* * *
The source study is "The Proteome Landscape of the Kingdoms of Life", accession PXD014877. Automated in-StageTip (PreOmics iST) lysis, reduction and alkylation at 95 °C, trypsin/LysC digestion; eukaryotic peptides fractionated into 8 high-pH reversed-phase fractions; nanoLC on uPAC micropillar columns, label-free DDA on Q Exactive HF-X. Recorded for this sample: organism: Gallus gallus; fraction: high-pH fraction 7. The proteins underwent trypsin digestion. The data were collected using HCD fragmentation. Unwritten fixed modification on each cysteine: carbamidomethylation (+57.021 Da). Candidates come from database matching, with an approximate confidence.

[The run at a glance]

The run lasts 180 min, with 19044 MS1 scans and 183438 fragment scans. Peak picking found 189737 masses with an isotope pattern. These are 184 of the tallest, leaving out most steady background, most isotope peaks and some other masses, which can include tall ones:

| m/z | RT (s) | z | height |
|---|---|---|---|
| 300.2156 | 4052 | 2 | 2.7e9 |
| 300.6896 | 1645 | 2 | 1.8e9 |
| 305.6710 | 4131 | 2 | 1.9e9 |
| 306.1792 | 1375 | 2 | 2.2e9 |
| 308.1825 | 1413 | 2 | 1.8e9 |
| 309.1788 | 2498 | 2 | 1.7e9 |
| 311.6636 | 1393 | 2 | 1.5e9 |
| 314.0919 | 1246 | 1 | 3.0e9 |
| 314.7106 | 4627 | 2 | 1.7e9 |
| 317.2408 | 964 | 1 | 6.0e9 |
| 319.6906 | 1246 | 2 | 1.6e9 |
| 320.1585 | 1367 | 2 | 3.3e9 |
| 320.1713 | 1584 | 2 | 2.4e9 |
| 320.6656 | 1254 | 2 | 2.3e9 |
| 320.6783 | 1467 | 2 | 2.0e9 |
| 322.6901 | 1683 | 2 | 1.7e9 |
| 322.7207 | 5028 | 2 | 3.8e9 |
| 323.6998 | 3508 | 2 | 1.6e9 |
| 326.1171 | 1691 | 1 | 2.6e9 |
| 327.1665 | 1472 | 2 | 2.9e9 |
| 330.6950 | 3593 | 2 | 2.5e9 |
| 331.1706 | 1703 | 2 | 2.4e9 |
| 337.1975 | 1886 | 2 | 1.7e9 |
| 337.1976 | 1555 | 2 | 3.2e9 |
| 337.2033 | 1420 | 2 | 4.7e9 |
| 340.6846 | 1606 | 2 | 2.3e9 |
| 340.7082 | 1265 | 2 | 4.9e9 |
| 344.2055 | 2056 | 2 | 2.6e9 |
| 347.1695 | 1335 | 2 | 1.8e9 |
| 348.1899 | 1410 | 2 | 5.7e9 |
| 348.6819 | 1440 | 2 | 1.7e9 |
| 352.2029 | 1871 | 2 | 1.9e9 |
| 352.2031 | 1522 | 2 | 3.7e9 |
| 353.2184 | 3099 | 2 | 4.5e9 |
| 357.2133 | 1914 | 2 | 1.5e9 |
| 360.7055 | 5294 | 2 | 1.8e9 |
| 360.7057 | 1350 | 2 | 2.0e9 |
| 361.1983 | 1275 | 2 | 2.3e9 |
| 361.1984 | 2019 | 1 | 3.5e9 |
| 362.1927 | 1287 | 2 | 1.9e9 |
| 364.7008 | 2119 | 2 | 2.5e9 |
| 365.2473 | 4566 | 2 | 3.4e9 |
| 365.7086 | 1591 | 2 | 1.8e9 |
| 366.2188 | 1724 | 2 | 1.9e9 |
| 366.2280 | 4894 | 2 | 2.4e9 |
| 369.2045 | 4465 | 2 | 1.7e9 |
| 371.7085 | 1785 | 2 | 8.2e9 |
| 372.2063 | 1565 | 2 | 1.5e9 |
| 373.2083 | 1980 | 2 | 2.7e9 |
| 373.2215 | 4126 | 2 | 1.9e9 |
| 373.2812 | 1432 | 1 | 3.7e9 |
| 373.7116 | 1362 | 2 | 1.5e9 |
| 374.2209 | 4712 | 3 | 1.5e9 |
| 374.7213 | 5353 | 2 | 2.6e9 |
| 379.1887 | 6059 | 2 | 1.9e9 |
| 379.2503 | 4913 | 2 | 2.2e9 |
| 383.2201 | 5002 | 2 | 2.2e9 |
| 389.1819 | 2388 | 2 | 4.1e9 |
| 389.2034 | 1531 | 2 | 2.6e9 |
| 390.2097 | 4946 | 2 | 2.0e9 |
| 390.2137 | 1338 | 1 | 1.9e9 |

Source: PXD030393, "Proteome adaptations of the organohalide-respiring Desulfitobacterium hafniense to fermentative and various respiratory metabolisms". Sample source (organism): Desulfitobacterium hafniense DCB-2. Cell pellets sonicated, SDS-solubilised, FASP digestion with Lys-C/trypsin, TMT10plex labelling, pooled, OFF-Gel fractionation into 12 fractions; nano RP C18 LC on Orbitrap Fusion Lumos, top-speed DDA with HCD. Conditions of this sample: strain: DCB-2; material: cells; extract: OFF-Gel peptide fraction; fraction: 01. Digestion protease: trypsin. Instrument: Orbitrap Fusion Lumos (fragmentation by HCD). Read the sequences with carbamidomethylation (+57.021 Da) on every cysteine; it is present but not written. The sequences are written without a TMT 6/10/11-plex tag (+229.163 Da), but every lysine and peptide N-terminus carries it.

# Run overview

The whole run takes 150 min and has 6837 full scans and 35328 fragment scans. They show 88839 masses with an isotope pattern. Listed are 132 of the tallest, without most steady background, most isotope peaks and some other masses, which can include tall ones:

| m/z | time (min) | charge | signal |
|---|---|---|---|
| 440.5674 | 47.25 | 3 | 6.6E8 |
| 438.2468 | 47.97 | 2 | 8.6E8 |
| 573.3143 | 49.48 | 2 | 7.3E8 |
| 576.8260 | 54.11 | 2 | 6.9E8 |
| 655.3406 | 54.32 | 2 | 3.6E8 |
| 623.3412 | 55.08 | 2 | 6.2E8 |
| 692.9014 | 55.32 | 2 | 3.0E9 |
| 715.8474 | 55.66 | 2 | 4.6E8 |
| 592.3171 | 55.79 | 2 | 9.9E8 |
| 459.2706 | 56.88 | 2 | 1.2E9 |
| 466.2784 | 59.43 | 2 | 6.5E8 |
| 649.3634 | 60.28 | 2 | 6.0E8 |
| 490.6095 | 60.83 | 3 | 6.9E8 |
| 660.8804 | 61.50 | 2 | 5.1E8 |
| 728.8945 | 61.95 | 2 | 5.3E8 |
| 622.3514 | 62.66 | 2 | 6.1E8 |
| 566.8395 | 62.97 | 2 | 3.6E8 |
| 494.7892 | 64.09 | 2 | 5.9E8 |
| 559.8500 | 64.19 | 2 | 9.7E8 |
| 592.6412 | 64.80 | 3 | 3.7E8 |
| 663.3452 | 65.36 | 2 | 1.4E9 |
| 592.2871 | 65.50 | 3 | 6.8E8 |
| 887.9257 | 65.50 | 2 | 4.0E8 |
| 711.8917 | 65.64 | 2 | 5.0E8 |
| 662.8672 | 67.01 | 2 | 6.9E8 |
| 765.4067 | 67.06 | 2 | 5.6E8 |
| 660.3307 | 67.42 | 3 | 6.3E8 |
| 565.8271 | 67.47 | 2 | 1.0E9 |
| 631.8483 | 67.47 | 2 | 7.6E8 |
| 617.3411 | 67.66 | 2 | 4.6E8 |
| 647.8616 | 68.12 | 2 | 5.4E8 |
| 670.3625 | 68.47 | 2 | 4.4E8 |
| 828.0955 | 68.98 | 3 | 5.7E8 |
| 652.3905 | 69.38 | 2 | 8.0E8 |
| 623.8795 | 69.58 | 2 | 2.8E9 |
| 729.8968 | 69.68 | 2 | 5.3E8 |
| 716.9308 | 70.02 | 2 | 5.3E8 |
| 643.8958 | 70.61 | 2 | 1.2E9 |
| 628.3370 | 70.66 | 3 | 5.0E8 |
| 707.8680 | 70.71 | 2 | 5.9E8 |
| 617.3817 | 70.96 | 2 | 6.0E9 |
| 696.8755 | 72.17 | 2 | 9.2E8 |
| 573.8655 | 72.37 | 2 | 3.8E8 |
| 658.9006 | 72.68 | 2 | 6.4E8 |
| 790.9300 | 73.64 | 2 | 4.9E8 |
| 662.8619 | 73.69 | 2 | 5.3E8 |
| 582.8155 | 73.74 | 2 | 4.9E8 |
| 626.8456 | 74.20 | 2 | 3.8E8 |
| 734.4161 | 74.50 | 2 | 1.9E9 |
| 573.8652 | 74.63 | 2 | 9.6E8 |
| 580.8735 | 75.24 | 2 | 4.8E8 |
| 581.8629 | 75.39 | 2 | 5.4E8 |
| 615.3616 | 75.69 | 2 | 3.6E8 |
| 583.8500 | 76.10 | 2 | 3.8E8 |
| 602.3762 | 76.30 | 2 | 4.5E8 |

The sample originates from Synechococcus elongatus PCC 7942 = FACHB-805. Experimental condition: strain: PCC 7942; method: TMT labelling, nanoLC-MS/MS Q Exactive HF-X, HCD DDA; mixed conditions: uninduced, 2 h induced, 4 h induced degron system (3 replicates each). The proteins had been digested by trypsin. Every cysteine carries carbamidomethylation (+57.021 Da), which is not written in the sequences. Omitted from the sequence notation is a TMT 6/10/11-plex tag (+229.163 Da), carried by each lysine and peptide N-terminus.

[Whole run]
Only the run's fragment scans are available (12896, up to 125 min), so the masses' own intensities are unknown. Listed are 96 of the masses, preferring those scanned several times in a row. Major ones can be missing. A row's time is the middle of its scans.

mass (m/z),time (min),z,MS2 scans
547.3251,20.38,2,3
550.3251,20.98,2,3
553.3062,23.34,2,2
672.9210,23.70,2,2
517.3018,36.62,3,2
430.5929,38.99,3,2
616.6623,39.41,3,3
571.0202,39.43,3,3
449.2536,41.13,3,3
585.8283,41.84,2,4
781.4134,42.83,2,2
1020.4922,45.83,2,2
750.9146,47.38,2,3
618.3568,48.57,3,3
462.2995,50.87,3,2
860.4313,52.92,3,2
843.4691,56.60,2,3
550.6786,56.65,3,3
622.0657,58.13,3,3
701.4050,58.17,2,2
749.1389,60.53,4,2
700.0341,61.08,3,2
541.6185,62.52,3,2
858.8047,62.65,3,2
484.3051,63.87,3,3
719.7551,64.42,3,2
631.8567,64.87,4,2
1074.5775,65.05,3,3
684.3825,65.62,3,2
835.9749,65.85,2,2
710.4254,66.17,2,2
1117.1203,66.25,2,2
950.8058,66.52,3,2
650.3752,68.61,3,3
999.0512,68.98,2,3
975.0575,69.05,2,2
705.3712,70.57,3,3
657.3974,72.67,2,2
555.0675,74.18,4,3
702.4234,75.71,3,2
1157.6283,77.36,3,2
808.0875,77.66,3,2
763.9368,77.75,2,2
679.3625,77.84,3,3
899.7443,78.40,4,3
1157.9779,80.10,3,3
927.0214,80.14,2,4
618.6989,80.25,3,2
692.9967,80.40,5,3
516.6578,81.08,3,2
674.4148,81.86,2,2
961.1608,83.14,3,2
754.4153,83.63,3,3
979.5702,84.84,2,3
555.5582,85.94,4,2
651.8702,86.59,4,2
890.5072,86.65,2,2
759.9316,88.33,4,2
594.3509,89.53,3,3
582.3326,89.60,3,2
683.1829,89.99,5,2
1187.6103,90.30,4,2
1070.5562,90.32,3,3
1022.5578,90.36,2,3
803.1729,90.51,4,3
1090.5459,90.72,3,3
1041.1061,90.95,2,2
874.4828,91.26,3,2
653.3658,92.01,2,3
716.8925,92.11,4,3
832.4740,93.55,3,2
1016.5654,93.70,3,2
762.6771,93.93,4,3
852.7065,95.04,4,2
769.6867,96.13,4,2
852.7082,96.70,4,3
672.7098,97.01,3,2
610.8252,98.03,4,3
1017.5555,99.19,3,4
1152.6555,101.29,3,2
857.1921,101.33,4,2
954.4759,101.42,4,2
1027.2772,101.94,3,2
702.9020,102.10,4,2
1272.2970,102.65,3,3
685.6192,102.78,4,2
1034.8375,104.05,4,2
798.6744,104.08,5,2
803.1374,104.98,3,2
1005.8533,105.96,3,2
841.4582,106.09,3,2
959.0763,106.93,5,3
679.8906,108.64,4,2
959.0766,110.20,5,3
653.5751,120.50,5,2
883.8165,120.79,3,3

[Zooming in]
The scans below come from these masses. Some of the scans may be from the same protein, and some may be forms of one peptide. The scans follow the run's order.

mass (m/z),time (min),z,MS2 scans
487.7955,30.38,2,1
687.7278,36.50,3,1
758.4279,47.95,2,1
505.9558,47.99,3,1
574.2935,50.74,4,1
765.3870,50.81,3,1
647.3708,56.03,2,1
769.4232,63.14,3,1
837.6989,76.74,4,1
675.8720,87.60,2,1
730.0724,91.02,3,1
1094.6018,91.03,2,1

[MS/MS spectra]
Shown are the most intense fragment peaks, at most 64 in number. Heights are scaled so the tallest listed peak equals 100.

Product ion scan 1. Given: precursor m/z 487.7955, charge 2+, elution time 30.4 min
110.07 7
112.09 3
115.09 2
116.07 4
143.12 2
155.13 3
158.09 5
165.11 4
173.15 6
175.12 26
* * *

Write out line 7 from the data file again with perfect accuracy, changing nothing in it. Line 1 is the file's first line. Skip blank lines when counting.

| 300.6896 | 1645 | 2 | 1.8e9 |